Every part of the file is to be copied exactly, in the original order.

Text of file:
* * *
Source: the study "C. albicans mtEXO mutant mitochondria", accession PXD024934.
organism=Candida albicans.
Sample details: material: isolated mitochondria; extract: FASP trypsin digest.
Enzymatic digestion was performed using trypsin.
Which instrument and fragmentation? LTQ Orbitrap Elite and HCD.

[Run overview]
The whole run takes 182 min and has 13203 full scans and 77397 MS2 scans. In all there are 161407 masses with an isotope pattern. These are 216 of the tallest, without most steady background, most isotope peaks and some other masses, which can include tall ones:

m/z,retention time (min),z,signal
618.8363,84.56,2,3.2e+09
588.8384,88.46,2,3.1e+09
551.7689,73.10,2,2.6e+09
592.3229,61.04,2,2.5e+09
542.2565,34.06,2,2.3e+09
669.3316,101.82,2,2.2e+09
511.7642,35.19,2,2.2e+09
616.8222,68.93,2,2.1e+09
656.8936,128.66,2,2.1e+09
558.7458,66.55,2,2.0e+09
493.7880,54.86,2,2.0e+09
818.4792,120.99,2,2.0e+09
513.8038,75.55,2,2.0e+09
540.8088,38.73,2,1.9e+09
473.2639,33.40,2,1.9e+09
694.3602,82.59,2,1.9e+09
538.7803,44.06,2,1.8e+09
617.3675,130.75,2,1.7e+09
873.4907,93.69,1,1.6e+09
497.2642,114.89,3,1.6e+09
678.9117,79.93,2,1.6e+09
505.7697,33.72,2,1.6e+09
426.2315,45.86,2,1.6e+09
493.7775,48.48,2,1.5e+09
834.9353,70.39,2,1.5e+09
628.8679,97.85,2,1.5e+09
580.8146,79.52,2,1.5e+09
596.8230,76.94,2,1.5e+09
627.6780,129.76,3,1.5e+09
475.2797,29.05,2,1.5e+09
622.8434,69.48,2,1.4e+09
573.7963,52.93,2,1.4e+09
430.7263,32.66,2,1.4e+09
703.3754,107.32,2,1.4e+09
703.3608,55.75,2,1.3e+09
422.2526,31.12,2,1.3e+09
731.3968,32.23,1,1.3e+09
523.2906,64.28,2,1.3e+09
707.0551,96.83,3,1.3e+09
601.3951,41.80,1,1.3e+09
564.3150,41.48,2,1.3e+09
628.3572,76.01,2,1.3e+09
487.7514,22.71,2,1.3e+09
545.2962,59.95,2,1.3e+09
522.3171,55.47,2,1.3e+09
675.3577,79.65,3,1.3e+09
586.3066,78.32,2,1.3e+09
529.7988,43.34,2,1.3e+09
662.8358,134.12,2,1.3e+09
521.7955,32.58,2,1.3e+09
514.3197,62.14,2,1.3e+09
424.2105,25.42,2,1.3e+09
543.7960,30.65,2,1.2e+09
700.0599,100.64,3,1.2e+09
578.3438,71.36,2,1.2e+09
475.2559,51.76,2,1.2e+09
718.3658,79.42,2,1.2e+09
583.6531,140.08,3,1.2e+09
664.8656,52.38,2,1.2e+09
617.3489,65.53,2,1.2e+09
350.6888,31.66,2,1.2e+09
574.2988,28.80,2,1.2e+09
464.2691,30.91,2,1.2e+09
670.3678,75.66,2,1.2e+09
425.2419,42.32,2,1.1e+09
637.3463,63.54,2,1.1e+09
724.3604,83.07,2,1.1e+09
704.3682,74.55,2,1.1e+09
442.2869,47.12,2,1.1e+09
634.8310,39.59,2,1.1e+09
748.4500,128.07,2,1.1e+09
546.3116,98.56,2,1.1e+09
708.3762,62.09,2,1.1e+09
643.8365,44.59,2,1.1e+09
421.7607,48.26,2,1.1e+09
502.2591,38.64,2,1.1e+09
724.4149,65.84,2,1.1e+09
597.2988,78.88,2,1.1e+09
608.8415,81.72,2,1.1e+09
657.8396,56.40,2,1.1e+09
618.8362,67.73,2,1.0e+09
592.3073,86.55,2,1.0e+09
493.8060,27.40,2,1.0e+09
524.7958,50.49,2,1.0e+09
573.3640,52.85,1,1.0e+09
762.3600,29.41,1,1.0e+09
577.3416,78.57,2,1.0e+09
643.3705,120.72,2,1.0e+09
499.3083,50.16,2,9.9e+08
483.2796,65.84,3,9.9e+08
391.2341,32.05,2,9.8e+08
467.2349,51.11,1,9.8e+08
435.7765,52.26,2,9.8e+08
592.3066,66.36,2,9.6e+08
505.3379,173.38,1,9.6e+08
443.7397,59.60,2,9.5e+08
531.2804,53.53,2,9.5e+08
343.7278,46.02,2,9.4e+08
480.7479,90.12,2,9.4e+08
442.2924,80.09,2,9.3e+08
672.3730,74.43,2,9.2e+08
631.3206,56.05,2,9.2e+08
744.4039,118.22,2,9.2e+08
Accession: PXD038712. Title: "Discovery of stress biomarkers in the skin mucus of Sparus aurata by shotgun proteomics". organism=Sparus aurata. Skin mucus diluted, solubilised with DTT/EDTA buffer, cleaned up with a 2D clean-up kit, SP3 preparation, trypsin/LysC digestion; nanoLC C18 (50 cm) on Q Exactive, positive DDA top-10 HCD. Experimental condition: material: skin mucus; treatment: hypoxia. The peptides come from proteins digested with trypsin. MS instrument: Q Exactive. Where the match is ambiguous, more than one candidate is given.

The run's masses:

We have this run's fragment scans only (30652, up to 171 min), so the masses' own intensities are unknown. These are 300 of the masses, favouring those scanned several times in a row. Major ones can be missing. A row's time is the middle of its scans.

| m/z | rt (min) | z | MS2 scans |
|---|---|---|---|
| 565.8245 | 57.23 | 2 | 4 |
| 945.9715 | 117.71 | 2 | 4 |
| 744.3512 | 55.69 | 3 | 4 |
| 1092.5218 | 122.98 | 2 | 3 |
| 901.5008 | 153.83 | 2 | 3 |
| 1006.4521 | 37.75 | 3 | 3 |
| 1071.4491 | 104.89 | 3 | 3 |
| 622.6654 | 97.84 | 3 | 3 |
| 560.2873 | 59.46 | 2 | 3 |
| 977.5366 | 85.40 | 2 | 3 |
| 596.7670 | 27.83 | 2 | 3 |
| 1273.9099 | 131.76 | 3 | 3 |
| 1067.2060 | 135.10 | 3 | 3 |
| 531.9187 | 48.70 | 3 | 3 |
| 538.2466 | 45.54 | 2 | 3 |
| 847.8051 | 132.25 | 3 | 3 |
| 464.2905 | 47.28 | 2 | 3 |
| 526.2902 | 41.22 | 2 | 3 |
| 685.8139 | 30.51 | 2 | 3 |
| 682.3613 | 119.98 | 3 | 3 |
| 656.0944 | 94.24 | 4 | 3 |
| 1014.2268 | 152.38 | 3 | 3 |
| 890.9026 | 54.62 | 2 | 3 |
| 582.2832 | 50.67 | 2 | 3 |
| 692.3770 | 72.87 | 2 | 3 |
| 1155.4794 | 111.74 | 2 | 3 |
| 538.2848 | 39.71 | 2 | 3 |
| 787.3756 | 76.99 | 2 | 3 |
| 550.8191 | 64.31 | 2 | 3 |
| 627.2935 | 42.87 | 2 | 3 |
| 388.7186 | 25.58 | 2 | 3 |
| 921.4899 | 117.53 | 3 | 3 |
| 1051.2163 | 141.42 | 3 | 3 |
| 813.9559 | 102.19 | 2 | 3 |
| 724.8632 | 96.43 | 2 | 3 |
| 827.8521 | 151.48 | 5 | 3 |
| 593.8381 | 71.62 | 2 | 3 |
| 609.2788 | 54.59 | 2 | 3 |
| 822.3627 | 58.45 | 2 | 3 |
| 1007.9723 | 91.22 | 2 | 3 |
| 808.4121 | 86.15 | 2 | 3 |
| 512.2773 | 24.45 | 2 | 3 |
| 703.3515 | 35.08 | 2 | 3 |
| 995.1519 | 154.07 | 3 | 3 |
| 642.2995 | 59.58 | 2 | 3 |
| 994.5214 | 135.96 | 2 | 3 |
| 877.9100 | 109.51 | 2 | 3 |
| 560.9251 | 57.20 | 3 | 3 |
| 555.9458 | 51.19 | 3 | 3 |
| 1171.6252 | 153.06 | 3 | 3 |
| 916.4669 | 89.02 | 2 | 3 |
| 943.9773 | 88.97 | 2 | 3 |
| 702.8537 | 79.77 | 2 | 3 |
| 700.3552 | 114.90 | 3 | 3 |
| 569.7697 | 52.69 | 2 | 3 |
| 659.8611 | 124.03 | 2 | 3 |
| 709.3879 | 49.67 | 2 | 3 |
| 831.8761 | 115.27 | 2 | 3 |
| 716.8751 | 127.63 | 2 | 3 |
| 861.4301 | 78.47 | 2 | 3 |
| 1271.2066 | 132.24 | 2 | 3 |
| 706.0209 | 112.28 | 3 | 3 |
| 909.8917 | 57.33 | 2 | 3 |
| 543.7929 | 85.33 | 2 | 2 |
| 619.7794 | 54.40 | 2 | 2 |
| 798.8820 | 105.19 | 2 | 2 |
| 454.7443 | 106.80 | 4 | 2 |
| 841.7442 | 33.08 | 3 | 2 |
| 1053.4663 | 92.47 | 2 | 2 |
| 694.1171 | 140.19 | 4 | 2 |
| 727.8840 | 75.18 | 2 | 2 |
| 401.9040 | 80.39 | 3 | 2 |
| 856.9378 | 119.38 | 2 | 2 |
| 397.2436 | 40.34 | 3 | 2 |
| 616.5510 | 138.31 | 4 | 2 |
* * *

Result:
Source: the study "C. albicans mtEXO mutant mitochondria", accession PXD024934.
organism=Candida albicans.
Sample details: material: isolated mitochondria; extract: FASP trypsin digest.
Enzymatic digestion was performed using trypsin.
Which instrument and fragmentation? LTQ Orbitrap Elite and HCD.

[Run overview]
The whole run takes 182 min and has 13203 full scans and 77397 MS2 scans. In all there are 161407 masses with an isotope pattern. These are 216 of the tallest, without most steady background, most isotope peaks and some other masses, which can include tall ones:

m/z,retention time (min),z,signal
618.8363,84.56,2,3.2e+09
588.8384,88.46,2,3.1e+09
551.7689,73.10,2,2.6e+09
592.3229,61.04,2,2.5e+09
542.2565,34.06,2,2.3e+09
669.3316,101.82,2,2.2e+09
511.7642,35.19,2,2.2e+09
616.8222,68.93,2,2.1e+09
656.8936,128.66,2,2.1e+09
558.7458,66.55,2,2.0e+09
493.7880,54.86,2,2.0e+09
818.4792,120.99,2,2.0e+09
513.8038,75.55,2,2.0e+09
540.8088,38.73,2,1.9e+09
473.2639,33.40,2,1.9e+09
694.3602,82.59,2,1.9e+09
538.7803,44.06,2,1.8e+09
617.3675,130.75,2,1.7e+09
873.4907,93.69,1,1.6e+09
497.2642,114.89,3,1.6e+09
678.9117,79.93,2,1.6e+09
505.7697,33.72,2,1.6e+09
426.2315,45.86,2,1.6e+09
493.7775,48.48,2,1.5e+09
834.9353,70.39,2,1.5e+09
628.8679,97.85,2,1.5e+09
580.8146,79.52,2,1.5e+09
596.8230,76.94,2,1.5e+09
627.6780,129.76,3,1.5e+09
475.2797,29.05,2,1.5e+09
622.8434,69.48,2,1.4e+09
573.7963,52.93,2,1.4e+09
430.7263,32.66,2,1.4e+09
703.3754,107.32,2,1.4e+09
703.3608,55.75,2,1.3e+09
422.2526,31.12,2,1.3e+09
731.3968,32.23,1,1.3e+09
523.2906,64.28,2,1.3e+09
707.0551,96.83,3,1.3e+09
601.3951,41.80,1,1.3e+09
564.3150,41.48,2,1.3e+09
628.3572,76.01,2,1.3e+09
487.7514,22.71,2,1.3e+09
545.2962,59.95,2,1.3e+09
522.3171,55.47,2,1.3e+09
675.3577,79.65,3,1.3e+09
586.3066,78.32,2,1.3e+09
529.7988,43.34,2,1.3e+09
662.8358,134.12,2,1.3e+09
521.7955,32.58,2,1.3e+09
514.3197,62.14,2,1.3e+09
424.2105,25.42,2,1.3e+09
543.7960,30.65,2,1.2e+09
700.0599,100.64,3,1.2e+09
578.3438,71.36,2,1.2e+09
475.2559,51.76,2,1.2e+09
718.3658,79.42,2,1.2e+09
583.6531,140.08,3,1.2e+09
664.8656,52.38,2,1.2e+09
617.3489,65.53,2,1.2e+09
350.6888,31.66,2,1.2e+09
574.2988,28.80,2,1.2e+09
464.2691,30.91,2,1.2e+09
670.3678,75.66,2,1.2e+09
425.2419,42.32,2,1.1e+09
637.3463,63.54,2,1.1e+09
724.3604,83.07,2,1.1e+09
704.3682,74.55,2,1.1e+09
442.2869,47.12,2,1.1e+09
634.8310,39.59,2,1.1e+09
748.4500,128.07,2,1.1e+09
546.3116,98.56,2,1.1e+09
708.3762,62.09,2,1.1e+09
643.8365,44.59,2,1.1e+09
421.7607,48.26,2,1.1e+09
502.2591,38.64,2,1.1e+09
724.4149,65.84,2,1.1e+09
597.2988,78.88,2,1.1e+09
608.8415,81.72,2,1.1e+09
657.8396,56.40,2,1.1e+09
618.8362,67.73,2,1.0e+09
592.3073,86.55,2,1.0e+09
493.8060,27.40,2,1.0e+09
524.7958,50.49,2,1.0e+09
573.3640,52.85,1,1.0e+09
762.3600,29.41,1,1.0e+09
577.3416,78.57,2,1.0e+09
643.3705,120.72,2,1.0e+09
499.3083,50.16,2,9.9e+08
483.2796,65.84,3,9.9e+08
391.2341,32.05,2,9.8e+08
467.2349,51.11,1,9.8e+08
435.7765,52.26,2,9.8e+08
592.3066,66.36,2,9.6e+08
505.3379,173.38,1,9.6e+08
443.7397,59.60,2,9.5e+08
531.2804,53.53,2,9.5e+08
343.7278,46.02,2,9.4e+08
480.7479,90.12,2,9.4e+08
442.2924,80.09,2,9.3e+08
672.3730,74.43,2,9.2e+08
631.3206,56.05,2,9.2e+08
744.4039,118.22,2,9.2e+08
Accession: PXD038712. Title: "Discovery of stress biomarkers in the skin mucus of Sparus aurata by shotgun proteomics". organism=Sparus aurata. Skin mucus diluted, solubilised with DTT/EDTA buffer, cleaned up with a 2D clean-up kit, SP3 preparation, trypsin/LysC digestion; nanoLC C18 (50 cm) on Q Exactive, positive DDA top-10 HCD. Experimental condition: material: skin mucus; treatment: hypoxia. The peptides come from proteins digested with trypsin. MS instrument: Q Exactive. Where the match is ambiguous, more than one candidate is given.

The run's masses:

We have this run's fragment scans only (30652, up to 171 min), so the masses' own intensities are unknown. These are 300 of the masses, favouring those scanned several times in a row. Major ones can be missing. A row's time is the middle of its scans.

| m/z | rt (min) | z | MS2 scans |
|---|---|---|---|
| 565.8245 | 57.23 | 2 | 4 |
| 945.9715 | 117.71 | 2 | 4 |
| 744.3512 | 55.69 | 3 | 4 |
| 1092.5218 | 122.98 | 2 | 3 |
| 901.5008 | 153.83 | 2 | 3 |
| 1006.4521 | 37.75 | 3 | 3 |
| 1071.4491 | 104.89 | 3 | 3 |
| 622.6654 | 97.84 | 3 | 3 |
| 560.2873 | 59.46 | 2 | 3 |
| 977.5366 | 85.40 | 2 | 3 |
| 596.7670 | 27.83 | 2 | 3 |
| 1273.9099 | 131.76 | 3 | 3 |
| 1067.2060 | 135.10 | 3 | 3 |
| 531.9187 | 48.70 | 3 | 3 |
| 538.2466 | 45.54 | 2 | 3 |
| 847.8051 | 132.25 | 3 | 3 |
| 464.2905 | 47.28 | 2 | 3 |
| 526.2902 | 41.22 | 2 | 3 |
| 685.8139 | 30.51 | 2 | 3 |
| 682.3613 | 119.98 | 3 | 3 |
| 656.0944 | 94.24 | 4 | 3 |
| 1014.2268 | 152.38 | 3 | 3 |
| 890.9026 | 54.62 | 2 | 3 |
| 582.2832 | 50.67 | 2 | 3 |
| 692.3770 | 72.87 | 2 | 3 |
| 1155.4794 | 111.74 | 2 | 3 |
| 538.2848 | 39.71 | 2 | 3 |
| 787.3756 | 76.99 | 2 | 3 |
| 550.8191 | 64.31 | 2 | 3 |
| 627.2935 | 42.87 | 2 | 3 |
| 388.7186 | 25.58 | 2 | 3 |
| 921.4899 | 117.53 | 3 | 3 |
| 1051.2163 | 141.42 | 3 | 3 |
| 813.9559 | 102.19 | 2 | 3 |
| 724.8632 | 96.43 | 2 | 3 |
| 827.8521 | 151.48 | 5 | 3 |
| 593.8381 | 71.62 | 2 | 3 |
| 609.2788 | 54.59 | 2 | 3 |
| 822.3627 | 58.45 | 2 | 3 |
| 1007.9723 | 91.22 | 2 | 3 |
| 808.4121 | 86.15 | 2 | 3 |
| 512.2773 | 24.45 | 2 | 3 |
| 703.3515 | 35.08 | 2 | 3 |
| 995.1519 | 154.07 | 3 | 3 |
| 642.2995 | 59.58 | 2 | 3 |
| 994.5214 | 135.96 | 2 | 3 |
| 877.9100 | 109.51 | 2 | 3 |
| 560.9251 | 57.20 | 3 | 3 |
| 555.9458 | 51.19 | 3 | 3 |
| 1171.6252 | 153.06 | 3 | 3 |
| 916.4669 | 89.02 | 2 | 3 |
| 943.9773 | 88.97 | 2 | 3 |
| 702.8537 | 79.77 | 2 | 3 |
| 700.3552 | 114.90 | 3 | 3 |
| 569.7697 | 52.69 | 2 | 3 |
| 659.8611 | 124.03 | 2 | 3 |
| 709.3879 | 49.67 | 2 | 3 |
| 831.8761 | 115.27 | 2 | 3 |
| 716.8751 | 127.63 | 2 | 3 |
| 861.4301 | 78.47 | 2 | 3 |
| 1271.2066 | 132.24 | 2 | 3 |
| 706.0209 | 112.28 | 3 | 3 |
| 909.8917 | 57.33 | 2 | 3 |
| 543.7929 | 85.33 | 2 | 2 |
| 619.7794 | 54.40 | 2 | 2 |
| 798.8820 | 105.19 | 2 | 2 |
| 454.7443 | 106.80 | 4 | 2 |
| 841.7442 | 33.08 | 3 | 2 |
| 1053.4663 | 92.47 | 2 | 2 |
| 694.1171 | 140.19 | 4 | 2 |
| 727.8840 | 75.18 | 2 | 2 |
| 401.9040 | 80.39 | 3 | 2 |
| 856.9378 | 119.38 | 2 | 2 |
| 397.2436 | 40.34 | 3 | 2 |
| 616.5510 | 138.31 | 4 | 2 |